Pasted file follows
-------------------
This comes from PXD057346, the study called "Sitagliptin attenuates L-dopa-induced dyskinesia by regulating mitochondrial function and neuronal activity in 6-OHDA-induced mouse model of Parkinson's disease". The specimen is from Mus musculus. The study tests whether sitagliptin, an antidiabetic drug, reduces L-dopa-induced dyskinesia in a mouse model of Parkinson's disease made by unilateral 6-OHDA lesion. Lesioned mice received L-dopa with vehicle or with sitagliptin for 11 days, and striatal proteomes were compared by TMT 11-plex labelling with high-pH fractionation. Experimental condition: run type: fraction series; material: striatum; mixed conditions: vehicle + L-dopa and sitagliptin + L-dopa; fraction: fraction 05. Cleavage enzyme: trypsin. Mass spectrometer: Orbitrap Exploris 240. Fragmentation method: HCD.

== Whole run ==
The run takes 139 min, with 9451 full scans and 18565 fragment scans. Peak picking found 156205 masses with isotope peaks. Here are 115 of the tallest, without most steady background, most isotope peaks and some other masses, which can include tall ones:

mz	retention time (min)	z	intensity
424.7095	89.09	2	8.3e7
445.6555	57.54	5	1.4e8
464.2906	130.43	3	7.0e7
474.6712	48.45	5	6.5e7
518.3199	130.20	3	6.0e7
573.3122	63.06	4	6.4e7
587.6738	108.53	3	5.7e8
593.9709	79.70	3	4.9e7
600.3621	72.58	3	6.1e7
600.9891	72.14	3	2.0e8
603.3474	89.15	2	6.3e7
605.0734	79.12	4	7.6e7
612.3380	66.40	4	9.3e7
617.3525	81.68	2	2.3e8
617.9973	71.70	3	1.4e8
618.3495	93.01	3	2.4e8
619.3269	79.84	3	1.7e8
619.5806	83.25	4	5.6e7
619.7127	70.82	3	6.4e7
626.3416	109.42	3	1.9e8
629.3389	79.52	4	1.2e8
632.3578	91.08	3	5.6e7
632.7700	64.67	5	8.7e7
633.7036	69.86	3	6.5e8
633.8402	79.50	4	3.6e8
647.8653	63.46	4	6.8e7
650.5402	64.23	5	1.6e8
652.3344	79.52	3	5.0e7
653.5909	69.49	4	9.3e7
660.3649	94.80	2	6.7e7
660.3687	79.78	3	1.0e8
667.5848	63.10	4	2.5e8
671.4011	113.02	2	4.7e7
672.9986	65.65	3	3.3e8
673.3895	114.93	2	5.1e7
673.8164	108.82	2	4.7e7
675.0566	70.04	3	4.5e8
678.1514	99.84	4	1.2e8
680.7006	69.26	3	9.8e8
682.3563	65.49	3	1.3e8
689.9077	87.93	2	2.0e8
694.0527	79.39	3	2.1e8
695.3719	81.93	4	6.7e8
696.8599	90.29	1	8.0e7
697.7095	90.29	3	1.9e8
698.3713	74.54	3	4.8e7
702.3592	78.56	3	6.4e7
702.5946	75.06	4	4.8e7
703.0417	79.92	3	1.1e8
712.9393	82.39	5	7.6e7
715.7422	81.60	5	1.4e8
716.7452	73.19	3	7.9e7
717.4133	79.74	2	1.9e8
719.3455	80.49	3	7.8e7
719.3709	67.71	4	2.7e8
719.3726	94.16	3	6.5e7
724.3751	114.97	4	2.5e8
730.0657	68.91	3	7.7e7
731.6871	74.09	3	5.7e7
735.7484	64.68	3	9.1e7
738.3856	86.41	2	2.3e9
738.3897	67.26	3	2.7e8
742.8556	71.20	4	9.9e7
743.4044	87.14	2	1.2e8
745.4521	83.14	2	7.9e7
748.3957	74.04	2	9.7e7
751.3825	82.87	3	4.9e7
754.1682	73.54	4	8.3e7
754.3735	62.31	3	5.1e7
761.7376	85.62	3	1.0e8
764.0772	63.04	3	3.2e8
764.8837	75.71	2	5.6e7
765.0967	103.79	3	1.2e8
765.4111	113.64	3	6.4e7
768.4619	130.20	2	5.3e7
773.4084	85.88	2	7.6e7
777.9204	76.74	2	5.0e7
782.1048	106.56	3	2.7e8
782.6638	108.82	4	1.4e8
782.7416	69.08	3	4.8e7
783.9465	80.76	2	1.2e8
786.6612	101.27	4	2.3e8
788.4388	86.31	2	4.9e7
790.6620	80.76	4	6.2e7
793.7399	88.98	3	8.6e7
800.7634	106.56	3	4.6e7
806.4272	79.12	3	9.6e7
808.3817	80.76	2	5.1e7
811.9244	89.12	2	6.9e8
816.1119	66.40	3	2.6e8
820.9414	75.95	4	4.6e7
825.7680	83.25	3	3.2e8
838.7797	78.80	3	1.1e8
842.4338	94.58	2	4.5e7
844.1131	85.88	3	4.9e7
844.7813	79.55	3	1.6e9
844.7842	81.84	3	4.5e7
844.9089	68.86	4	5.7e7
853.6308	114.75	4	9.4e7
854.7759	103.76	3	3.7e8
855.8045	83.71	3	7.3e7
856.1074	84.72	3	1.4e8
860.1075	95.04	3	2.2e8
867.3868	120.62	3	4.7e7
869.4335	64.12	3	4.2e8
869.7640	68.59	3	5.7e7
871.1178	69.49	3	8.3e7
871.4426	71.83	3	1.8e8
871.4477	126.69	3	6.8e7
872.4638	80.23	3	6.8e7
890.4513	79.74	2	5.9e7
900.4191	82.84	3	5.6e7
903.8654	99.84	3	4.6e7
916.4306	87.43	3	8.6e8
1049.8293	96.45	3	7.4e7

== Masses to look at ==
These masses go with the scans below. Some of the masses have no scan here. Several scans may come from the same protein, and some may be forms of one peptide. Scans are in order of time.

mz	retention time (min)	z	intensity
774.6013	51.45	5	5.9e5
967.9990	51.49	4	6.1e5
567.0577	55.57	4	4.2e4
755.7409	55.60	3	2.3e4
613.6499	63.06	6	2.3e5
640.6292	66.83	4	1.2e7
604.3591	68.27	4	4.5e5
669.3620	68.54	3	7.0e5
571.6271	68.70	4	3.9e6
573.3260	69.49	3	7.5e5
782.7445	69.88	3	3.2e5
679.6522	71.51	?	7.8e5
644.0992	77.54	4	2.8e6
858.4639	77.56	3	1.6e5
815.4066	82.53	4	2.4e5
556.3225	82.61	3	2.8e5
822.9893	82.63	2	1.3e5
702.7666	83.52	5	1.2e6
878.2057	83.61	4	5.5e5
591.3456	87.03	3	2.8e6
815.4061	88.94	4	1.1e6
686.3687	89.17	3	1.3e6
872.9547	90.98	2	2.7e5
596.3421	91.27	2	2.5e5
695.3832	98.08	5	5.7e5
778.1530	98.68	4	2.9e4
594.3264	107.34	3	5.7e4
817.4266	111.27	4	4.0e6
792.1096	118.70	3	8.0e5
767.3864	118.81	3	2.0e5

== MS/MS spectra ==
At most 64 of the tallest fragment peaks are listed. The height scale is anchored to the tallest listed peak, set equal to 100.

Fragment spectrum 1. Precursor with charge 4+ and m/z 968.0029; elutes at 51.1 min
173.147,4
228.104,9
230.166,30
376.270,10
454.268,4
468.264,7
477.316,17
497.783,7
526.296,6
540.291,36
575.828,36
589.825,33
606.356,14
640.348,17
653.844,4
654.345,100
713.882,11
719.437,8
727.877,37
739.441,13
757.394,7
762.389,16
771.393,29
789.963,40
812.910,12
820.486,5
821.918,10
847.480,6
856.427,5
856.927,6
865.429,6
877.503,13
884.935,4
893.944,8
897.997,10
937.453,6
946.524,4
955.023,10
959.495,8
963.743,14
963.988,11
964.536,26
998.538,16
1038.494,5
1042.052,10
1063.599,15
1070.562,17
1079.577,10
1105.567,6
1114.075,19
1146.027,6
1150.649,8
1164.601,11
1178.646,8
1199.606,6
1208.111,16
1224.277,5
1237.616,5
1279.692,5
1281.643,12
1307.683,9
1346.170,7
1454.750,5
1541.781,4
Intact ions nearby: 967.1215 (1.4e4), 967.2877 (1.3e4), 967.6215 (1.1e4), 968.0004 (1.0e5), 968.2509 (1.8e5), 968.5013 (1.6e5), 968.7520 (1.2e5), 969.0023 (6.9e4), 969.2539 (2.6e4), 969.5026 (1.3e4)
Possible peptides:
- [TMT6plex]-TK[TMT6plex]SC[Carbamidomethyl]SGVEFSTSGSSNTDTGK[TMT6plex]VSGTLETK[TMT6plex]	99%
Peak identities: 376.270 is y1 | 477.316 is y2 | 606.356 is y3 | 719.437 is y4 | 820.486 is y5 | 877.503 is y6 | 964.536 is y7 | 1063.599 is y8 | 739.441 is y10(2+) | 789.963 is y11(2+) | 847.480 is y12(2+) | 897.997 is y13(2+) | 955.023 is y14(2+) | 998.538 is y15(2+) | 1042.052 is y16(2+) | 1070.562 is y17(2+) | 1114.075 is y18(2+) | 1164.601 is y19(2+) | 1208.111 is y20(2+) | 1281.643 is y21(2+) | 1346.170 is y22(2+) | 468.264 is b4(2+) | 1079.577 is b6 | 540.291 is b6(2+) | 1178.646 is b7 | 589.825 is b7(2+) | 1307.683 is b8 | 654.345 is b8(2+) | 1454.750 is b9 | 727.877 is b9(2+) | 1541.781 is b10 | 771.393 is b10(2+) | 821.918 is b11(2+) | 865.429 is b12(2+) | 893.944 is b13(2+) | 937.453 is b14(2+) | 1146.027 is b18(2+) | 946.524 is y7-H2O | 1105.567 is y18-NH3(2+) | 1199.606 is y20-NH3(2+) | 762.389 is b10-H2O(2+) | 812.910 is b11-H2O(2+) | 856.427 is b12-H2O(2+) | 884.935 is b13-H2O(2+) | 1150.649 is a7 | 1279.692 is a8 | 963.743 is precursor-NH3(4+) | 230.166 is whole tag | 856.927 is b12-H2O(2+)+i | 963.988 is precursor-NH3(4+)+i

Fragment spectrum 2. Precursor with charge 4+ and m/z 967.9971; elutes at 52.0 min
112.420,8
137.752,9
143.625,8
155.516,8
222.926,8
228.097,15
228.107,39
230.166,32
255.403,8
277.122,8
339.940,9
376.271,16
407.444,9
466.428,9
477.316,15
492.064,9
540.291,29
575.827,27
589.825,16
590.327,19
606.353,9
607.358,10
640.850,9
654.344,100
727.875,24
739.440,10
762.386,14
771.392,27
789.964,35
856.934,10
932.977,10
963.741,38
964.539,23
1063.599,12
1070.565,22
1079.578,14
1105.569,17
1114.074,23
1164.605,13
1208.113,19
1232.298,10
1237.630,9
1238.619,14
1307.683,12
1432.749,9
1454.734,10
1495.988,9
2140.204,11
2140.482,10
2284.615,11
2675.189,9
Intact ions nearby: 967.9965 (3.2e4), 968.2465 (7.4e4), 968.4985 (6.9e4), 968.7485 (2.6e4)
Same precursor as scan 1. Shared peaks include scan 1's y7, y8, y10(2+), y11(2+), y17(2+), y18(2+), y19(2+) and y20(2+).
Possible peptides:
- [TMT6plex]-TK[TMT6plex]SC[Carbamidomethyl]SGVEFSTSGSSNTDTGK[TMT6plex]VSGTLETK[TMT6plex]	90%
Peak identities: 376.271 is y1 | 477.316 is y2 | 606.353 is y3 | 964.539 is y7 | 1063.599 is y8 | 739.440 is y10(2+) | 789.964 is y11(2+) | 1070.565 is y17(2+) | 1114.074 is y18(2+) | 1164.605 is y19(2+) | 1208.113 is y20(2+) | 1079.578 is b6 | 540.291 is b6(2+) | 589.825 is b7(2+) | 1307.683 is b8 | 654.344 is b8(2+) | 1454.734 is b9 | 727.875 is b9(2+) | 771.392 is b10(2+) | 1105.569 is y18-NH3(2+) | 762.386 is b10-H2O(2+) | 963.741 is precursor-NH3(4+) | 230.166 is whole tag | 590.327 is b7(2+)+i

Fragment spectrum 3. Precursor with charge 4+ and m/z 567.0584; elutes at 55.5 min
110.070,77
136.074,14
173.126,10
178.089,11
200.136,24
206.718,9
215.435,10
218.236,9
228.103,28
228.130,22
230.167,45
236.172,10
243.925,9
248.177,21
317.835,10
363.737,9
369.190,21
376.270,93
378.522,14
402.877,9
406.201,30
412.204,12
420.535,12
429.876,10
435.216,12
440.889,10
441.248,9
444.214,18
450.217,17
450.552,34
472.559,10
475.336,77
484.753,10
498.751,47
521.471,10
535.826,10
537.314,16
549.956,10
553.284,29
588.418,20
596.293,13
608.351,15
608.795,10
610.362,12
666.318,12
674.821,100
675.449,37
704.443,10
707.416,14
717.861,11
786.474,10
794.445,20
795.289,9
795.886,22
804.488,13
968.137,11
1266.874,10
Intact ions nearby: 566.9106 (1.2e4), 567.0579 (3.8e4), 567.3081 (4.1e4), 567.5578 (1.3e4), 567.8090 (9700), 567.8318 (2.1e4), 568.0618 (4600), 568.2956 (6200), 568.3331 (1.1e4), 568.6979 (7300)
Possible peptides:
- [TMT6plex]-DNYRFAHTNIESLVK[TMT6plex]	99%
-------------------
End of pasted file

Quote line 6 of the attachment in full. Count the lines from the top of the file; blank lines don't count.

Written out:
445.6555	57.54	5	1.4e8